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What key is ribbon in the sky?

Music is a universal language that defines emotions and speaks volumes of truth. The power of sound and melody can communicate a thousand words, and one of the most renowned songs that have stood the test of time is Stevie Wonder’s “Ribbon in the Sky.” The song is an everlasting tribute to love and has brought joy and comfort to listeners worldwide. One of the most frequently asked questions about this timeless classic is the key the song is in. In this article, we will explore the key changes and their significance in “Ribbon in the Sky” and how they have helped in solidifying the song’s message of love.

Ribbon in the Sky: An Overview

Before diving into the key of the song, let’s have a quick overview of “Ribbon in the Sky.” It’s a powerful composition that boasts of Stevie Wonder’s legendary songwriting skills and his ability to craft a timeless classic. The song was released in 1982 as part of Stevie’s album “Original Musiquarium I,” which showcases the artist’s greatest hits.

“Ribbon in the Sky” is a love song that talks about finding and cherishing love and holding on to it through thick and thin. The lyrics are poetic, and the melody and arrangement are soulful, slow, and purposeful. The song has an almost dreamy quality that takes the listener on a journey through various emotions- love, hope, expectation, and joy.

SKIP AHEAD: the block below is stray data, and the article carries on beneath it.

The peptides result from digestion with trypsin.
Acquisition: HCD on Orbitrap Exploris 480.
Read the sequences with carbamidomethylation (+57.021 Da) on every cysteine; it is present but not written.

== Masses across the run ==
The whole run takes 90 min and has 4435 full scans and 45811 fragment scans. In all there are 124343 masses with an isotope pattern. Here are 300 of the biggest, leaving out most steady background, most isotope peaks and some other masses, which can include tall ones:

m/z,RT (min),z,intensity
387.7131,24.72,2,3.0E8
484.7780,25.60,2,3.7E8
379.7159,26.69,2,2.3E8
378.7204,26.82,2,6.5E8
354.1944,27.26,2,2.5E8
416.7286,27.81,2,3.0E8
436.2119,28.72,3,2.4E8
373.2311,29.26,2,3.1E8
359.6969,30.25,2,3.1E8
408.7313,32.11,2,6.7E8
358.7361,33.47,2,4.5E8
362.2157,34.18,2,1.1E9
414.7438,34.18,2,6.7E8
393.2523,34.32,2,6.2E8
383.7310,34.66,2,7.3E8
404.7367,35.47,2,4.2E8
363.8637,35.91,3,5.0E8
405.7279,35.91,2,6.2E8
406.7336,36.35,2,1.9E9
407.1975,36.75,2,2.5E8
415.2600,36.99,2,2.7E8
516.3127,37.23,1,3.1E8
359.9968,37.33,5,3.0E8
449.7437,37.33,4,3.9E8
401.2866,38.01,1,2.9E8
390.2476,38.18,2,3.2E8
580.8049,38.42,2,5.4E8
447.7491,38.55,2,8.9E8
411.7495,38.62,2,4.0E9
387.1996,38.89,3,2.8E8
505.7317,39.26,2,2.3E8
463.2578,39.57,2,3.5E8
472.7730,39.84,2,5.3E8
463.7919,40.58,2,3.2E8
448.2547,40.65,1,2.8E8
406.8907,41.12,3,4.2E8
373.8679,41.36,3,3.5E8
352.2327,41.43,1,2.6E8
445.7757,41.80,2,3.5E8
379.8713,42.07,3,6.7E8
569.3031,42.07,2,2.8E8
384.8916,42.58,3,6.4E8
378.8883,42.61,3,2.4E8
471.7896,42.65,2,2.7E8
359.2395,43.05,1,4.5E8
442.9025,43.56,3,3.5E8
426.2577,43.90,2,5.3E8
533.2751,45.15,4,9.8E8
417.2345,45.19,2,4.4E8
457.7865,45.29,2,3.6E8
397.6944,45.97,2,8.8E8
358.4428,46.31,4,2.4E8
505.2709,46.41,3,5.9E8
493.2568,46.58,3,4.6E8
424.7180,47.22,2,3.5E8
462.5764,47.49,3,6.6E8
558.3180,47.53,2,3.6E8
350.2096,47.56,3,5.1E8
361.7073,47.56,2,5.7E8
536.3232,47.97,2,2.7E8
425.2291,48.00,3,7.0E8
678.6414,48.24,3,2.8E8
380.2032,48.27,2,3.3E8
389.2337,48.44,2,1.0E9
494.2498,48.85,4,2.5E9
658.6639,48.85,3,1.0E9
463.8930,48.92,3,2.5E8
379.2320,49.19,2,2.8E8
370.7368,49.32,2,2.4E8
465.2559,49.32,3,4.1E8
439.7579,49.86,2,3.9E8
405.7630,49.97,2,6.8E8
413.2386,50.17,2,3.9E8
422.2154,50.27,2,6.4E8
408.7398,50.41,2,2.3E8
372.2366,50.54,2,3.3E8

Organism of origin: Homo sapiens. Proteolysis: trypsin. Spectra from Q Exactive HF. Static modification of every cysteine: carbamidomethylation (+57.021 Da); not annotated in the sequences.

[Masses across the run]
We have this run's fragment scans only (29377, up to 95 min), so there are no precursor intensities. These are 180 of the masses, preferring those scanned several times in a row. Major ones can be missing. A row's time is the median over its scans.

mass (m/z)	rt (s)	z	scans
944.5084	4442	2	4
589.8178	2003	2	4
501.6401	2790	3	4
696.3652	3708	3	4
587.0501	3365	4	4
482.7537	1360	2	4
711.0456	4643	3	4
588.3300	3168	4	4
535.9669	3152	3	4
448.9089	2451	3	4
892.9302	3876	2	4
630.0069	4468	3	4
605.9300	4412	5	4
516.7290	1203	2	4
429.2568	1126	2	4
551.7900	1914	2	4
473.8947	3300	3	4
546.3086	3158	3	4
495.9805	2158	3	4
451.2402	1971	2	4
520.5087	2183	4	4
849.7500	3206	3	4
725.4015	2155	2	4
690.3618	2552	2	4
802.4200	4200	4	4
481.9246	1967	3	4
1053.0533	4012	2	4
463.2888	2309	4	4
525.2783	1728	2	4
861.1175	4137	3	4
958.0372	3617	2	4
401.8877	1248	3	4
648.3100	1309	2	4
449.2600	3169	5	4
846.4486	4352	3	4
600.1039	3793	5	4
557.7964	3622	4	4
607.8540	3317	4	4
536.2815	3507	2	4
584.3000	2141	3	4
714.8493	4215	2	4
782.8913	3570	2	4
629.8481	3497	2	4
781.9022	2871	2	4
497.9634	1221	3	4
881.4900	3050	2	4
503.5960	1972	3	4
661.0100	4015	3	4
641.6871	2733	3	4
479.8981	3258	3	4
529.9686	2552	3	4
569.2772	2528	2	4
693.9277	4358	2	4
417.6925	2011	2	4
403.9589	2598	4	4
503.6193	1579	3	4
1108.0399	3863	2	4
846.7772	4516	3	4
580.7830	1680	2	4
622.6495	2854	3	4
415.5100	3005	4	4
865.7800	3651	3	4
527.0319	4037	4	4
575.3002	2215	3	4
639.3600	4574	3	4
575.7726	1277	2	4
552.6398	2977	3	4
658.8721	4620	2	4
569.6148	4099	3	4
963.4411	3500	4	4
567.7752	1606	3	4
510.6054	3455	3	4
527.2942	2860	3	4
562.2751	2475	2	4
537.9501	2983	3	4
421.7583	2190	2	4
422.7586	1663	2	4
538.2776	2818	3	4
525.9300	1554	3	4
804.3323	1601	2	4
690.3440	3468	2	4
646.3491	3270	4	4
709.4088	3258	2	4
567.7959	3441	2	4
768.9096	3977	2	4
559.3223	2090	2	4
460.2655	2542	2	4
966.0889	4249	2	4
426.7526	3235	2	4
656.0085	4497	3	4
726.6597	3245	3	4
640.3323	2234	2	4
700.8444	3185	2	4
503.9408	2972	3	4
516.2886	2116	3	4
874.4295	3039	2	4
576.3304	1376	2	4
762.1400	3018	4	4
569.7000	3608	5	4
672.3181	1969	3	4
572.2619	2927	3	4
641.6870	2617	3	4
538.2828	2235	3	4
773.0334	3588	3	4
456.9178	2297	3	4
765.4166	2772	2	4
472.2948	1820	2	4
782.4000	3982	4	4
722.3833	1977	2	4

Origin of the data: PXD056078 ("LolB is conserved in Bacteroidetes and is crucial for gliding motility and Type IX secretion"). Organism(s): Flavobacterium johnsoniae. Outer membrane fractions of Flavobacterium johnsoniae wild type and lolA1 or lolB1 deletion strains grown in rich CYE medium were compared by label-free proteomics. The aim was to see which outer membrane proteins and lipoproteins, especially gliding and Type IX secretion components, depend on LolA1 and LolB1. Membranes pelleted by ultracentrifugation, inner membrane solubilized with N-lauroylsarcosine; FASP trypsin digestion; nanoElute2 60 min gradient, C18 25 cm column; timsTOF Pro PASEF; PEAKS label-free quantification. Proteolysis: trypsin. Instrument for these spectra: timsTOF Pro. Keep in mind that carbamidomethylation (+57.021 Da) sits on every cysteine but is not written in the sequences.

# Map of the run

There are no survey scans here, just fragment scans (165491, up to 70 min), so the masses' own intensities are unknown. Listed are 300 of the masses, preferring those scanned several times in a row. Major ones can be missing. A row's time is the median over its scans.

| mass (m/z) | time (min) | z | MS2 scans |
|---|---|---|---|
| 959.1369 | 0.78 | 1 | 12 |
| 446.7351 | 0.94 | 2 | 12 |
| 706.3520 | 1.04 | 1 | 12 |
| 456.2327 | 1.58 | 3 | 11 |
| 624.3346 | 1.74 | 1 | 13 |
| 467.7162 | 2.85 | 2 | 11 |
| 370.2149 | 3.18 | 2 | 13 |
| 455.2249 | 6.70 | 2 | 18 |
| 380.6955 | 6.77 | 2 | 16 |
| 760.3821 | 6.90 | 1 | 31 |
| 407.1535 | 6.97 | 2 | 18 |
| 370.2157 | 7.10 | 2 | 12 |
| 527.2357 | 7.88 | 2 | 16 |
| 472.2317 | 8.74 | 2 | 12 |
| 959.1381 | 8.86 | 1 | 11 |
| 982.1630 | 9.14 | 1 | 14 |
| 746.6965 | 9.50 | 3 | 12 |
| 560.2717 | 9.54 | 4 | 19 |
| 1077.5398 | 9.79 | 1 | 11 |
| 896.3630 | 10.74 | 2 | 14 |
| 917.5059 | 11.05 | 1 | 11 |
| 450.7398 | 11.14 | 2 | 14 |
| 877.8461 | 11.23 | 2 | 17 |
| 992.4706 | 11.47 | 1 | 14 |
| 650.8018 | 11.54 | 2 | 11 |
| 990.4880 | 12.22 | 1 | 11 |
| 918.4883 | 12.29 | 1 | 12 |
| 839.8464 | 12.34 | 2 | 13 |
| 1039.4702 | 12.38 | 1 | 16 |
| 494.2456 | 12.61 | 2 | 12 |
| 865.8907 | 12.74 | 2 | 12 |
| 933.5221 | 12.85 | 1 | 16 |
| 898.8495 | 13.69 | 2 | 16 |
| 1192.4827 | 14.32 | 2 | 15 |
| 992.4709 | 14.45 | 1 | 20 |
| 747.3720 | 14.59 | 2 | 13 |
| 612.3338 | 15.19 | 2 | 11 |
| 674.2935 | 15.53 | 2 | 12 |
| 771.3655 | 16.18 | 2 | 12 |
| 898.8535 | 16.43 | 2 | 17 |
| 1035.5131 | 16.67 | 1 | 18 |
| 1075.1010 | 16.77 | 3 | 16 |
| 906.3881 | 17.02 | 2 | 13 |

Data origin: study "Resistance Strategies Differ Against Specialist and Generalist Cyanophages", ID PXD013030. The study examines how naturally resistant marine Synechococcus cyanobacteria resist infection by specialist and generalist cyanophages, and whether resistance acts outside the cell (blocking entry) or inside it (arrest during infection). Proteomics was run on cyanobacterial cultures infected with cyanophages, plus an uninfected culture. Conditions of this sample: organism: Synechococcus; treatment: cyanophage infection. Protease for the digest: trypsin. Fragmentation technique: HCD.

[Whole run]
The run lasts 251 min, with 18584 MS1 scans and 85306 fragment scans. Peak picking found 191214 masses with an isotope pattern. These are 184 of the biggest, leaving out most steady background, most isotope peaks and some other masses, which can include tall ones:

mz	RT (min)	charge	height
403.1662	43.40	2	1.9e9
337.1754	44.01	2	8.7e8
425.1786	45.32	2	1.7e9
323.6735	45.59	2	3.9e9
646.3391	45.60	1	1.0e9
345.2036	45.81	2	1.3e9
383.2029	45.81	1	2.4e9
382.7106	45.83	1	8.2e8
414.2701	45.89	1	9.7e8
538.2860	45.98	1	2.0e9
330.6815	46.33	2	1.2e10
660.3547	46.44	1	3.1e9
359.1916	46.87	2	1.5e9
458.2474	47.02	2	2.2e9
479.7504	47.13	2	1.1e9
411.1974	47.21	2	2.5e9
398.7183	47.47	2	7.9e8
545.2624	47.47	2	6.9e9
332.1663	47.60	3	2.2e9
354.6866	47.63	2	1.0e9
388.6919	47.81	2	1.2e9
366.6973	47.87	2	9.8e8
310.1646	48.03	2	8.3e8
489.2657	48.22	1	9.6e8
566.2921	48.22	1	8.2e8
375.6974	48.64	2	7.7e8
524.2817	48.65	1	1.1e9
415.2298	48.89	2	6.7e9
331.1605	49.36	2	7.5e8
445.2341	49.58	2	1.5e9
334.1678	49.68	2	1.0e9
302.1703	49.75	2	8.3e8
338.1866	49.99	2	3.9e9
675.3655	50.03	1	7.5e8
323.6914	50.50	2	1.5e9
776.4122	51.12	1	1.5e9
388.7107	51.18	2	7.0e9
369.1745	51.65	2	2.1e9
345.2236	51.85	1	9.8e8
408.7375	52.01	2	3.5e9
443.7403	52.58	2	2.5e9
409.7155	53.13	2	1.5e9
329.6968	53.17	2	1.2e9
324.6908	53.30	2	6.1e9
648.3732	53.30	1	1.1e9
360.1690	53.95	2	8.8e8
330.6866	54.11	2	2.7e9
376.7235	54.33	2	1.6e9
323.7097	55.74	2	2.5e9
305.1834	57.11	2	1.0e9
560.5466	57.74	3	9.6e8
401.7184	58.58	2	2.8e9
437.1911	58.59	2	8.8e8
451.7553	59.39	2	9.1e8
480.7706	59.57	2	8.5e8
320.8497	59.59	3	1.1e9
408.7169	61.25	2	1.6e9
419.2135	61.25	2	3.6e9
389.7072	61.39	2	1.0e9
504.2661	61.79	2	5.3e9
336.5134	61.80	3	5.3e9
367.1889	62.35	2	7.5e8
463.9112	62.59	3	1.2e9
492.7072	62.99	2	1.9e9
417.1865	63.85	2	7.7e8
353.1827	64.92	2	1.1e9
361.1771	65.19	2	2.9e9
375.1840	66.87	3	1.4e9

The Key Changes in Ribbon In The Sky

The key that a song is in is critical in music composition. It determines how a song is arranged, the mood it evokes, and how it builds and resolves tension. “Ribbons in the Sky” is a perfect example of a song with key changes that give it a beautiful and captivating flow, making it a masterpiece. The song starts in D♭Major and then changes to E♭Major towards the end of the song.

First Key Change: D♭ Major

The song’s starting key is D♭ Major, which gives it a mellow and romantic feel in the introduction. The piano chords provide a backdrop for Stevie’s vocals, which are soft and graceful in this section. The lyrics:

“Oh so long for this night I prayed
That a star would guide you my way
To share with me this special day
Where a ribbon’s in the sky for our love.”

Are sung almost in a whisper, and the instrumental section is subtle and soothing. The verses alternate with the choruses’ powerful and uplifting melody that transforms the song’s mood and gives it a sense of hopeful anticipation.

Second Key Change: E♭ Major

The second key change happens towards the song’s end, where it shifts from D♭ Major to E♭ Major. This change is significant as it marks a shift in the song’s mood and signifies a moment of elevation and joy. The key change heralds the start of the outro and ushers in an instrumental section that is exuberant and celebratory.

Stevie’s vocals also take on a more dynamic and intensified quality, and the lyrics:

“As we dance to the rhythm of love
Holdin’ hands si-ide by si-ide
The night becomes ours forevermore
‘Cause heaven is wa-atchin’ us.”

are sung with enthusiasm and conviction, further emphasizing the song’s message of love and joy.

The Significance of Key Changes in Ribbon in the Sky

Key changes in music are essential in creating a song’s mood, tone, and message. In “Ribbon in the Sky,” the key changes are fundamental in conveying the song’s message of love and elevating the listener’s emotions. The song’s mood evolves from the soft, romantic, and dreamy introduction to the hopeful and uplifting verses, culminating in an exuberant and celebratory outro.